O% credit cards- The question comes up regularly ” The card is 0% interest, it just makes sense to keep it right?” No, not if you’re trying to buy a home- paying off the higher rate credit cards first might be a good move if the monthly payment is higher than the cards you have that are 0%. In other words for buying a house, you’re going to want to focus on the cards that have the highest monthly payment despite the interest rate because those are the ones that will your qualifying ability the most. Lenders are required to use a debt to income ratio in determining how much of a house payment you can take on. Most lenders work with the debt to income ratio of approximately 45%. Meaning 45% of your monthly pretax income is allowed for a proposed new mortgage payment plus any consumer obligations. Consider the following approach: if you have a credit card that has a $2000 balance with 0% interest with the monthly payment at $150 per month compared against another credit card that has a $5000 balance with an interest rate that say 6% with payment $50 per month, you’ll have larger bang for your buck paying off the credit card that has a has the higher payment despite the fact that it 0%. The idea here is the you’ll want to cherry pick, the cards with the lowest balance with the higher payment in order of priority to maximize your buying potential. A good mortgager lender can assist you tremendously with this task.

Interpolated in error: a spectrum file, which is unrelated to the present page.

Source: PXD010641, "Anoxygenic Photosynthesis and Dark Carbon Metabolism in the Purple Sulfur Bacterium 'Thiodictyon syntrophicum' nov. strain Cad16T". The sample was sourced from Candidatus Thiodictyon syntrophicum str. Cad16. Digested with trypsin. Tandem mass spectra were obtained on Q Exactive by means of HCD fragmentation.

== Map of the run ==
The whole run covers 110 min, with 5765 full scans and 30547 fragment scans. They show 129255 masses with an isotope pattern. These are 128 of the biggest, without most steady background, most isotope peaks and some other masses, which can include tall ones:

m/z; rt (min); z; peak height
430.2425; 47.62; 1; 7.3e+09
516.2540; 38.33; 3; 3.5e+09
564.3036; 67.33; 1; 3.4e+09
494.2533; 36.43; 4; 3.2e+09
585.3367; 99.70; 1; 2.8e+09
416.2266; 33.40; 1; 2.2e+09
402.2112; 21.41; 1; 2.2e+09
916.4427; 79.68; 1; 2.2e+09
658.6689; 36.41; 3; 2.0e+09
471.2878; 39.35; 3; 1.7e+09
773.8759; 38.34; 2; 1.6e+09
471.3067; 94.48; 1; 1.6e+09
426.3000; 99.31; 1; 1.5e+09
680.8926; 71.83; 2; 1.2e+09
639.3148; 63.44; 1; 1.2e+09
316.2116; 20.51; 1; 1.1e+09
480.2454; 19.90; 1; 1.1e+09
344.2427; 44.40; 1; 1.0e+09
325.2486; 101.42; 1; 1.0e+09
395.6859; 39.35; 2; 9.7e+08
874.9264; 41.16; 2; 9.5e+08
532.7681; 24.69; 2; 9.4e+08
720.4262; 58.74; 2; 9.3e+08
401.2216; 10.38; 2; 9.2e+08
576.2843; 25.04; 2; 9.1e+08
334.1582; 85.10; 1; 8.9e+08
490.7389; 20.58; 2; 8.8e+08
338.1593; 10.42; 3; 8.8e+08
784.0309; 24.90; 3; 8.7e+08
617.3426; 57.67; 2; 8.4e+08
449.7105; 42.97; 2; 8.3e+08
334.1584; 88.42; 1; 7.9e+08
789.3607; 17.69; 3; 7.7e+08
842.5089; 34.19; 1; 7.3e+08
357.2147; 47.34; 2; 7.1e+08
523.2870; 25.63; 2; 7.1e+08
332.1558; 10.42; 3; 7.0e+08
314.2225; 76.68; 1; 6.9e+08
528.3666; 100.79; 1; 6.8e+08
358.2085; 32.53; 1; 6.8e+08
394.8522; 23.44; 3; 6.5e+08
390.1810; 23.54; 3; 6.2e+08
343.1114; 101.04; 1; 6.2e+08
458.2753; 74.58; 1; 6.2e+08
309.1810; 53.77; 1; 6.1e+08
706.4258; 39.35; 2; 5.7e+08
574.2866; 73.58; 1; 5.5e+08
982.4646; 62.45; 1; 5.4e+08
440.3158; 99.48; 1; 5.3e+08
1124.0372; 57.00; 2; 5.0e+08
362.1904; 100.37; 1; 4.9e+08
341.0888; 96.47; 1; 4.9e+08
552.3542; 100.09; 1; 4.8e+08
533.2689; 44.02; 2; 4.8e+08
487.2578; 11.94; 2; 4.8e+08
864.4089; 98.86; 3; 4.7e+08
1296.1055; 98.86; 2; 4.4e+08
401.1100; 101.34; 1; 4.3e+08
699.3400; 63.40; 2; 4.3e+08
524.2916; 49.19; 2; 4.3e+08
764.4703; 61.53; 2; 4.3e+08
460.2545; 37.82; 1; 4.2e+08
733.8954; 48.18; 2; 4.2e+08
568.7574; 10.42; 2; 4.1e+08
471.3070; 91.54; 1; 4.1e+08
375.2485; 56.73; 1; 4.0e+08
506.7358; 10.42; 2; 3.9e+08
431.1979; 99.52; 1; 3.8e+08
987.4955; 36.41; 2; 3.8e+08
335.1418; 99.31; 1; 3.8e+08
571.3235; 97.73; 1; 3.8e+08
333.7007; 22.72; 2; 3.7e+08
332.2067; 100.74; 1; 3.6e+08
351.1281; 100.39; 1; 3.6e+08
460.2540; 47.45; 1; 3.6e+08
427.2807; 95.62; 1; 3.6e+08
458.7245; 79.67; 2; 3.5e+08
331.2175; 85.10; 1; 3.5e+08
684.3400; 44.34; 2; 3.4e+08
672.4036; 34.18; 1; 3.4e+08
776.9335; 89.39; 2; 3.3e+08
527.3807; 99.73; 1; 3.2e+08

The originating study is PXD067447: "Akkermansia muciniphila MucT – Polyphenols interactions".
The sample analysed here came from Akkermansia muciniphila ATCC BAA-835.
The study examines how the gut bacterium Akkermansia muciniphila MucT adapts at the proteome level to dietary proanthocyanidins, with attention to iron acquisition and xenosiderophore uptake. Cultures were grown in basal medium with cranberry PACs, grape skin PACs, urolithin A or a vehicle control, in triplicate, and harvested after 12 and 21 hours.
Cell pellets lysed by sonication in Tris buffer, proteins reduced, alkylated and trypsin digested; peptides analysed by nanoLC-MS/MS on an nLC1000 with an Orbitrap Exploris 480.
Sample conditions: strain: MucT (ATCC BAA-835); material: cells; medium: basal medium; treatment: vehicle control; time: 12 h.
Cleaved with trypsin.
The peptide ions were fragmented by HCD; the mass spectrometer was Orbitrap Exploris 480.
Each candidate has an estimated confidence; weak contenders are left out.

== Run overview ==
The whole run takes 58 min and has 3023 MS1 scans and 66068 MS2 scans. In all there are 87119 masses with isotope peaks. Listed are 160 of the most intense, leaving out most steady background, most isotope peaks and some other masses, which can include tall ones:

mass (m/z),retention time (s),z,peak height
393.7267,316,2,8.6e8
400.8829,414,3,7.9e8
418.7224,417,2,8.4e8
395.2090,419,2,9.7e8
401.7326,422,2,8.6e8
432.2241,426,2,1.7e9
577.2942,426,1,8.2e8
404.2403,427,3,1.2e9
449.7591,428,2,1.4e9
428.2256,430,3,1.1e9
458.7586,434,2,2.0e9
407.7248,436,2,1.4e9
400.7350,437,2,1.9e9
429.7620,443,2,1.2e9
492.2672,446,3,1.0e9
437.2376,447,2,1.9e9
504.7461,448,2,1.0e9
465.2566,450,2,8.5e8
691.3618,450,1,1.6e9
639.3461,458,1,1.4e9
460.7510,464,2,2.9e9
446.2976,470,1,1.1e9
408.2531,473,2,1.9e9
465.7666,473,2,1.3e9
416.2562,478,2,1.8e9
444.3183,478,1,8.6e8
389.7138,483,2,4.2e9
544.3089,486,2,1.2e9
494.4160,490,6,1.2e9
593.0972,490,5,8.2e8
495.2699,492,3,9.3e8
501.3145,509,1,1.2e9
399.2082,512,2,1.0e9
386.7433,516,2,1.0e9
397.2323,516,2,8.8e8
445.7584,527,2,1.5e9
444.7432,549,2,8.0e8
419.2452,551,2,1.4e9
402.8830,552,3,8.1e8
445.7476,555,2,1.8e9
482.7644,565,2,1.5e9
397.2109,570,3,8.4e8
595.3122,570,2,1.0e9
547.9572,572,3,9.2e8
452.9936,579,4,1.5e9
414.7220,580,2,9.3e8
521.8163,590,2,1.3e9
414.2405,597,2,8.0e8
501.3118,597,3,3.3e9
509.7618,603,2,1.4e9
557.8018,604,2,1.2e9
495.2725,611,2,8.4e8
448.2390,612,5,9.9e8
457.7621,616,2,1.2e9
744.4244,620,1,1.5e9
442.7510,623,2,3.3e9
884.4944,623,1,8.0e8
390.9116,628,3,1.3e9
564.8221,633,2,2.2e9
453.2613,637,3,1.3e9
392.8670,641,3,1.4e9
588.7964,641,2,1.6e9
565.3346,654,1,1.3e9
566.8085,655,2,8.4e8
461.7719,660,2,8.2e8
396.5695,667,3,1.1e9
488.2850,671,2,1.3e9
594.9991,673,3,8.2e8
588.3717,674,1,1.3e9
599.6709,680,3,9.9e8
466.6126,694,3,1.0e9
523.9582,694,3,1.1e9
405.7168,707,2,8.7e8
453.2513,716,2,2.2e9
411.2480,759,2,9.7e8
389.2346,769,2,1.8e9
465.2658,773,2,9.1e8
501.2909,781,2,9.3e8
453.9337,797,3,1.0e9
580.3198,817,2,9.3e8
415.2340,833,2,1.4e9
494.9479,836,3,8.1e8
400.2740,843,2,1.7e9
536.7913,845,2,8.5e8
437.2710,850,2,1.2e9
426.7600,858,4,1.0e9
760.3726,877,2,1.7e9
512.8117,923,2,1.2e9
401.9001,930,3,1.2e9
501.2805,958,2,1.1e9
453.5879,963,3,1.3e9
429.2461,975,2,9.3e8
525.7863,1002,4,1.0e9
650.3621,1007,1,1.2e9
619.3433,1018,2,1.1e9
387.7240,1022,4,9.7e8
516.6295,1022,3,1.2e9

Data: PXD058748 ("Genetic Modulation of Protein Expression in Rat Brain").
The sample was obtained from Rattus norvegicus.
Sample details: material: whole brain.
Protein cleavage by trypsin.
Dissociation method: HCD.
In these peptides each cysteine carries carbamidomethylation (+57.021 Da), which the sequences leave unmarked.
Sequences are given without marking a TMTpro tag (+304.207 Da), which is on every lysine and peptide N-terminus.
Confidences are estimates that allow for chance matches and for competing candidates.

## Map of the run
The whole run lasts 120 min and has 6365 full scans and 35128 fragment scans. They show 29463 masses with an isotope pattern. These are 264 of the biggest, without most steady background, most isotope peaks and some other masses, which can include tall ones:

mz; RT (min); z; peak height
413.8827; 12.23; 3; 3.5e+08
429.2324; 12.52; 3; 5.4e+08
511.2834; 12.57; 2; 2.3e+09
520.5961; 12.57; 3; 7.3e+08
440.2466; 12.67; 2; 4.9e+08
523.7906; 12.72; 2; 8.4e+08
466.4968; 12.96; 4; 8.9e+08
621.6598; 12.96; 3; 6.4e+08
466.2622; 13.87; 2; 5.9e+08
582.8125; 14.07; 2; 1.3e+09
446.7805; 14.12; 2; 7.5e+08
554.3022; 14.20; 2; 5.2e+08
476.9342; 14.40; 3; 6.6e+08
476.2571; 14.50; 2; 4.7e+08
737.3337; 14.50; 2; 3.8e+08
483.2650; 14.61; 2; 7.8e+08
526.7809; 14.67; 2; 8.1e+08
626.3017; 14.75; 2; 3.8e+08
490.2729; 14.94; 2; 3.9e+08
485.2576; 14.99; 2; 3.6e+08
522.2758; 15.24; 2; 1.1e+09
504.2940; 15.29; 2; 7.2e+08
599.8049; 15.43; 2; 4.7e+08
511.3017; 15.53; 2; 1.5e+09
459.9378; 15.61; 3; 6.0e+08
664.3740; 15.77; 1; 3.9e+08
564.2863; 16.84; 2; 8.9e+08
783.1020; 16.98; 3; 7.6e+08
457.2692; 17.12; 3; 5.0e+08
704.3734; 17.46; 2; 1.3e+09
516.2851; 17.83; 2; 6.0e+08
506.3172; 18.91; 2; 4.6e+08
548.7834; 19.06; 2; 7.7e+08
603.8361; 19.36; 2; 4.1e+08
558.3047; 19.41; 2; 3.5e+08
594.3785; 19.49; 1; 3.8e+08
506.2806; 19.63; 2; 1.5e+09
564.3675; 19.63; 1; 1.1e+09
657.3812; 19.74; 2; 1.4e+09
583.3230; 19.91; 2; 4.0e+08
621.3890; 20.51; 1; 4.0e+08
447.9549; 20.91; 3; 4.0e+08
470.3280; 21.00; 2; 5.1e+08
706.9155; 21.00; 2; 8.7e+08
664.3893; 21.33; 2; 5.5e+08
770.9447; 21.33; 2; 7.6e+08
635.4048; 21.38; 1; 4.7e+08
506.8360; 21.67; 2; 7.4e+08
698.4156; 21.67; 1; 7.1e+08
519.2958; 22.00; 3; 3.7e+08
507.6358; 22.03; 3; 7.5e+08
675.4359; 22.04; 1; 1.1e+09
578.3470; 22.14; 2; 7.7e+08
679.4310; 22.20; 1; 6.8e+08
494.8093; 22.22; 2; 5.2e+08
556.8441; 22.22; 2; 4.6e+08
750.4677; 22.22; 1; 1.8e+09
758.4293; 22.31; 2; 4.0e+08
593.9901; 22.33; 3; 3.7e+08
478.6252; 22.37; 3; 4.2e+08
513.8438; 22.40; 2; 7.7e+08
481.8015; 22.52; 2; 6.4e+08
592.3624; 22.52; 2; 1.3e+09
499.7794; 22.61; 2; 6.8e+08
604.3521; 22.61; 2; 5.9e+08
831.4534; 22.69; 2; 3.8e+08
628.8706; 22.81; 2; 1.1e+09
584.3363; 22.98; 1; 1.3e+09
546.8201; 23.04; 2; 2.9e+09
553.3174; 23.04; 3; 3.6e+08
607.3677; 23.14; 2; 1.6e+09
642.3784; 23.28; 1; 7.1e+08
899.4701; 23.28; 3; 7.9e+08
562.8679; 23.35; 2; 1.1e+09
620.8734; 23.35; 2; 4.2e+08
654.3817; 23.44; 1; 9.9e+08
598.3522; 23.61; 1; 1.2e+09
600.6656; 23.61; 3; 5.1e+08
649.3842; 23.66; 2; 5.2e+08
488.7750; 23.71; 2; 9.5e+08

*As a good rule of thumb for financial planning, it does make sense to tackle the higher interest rate credit cards first because of the additional interest expense you’ll pay over time, but that is not the case necessarily when it comes time to qualifying for a mortgage.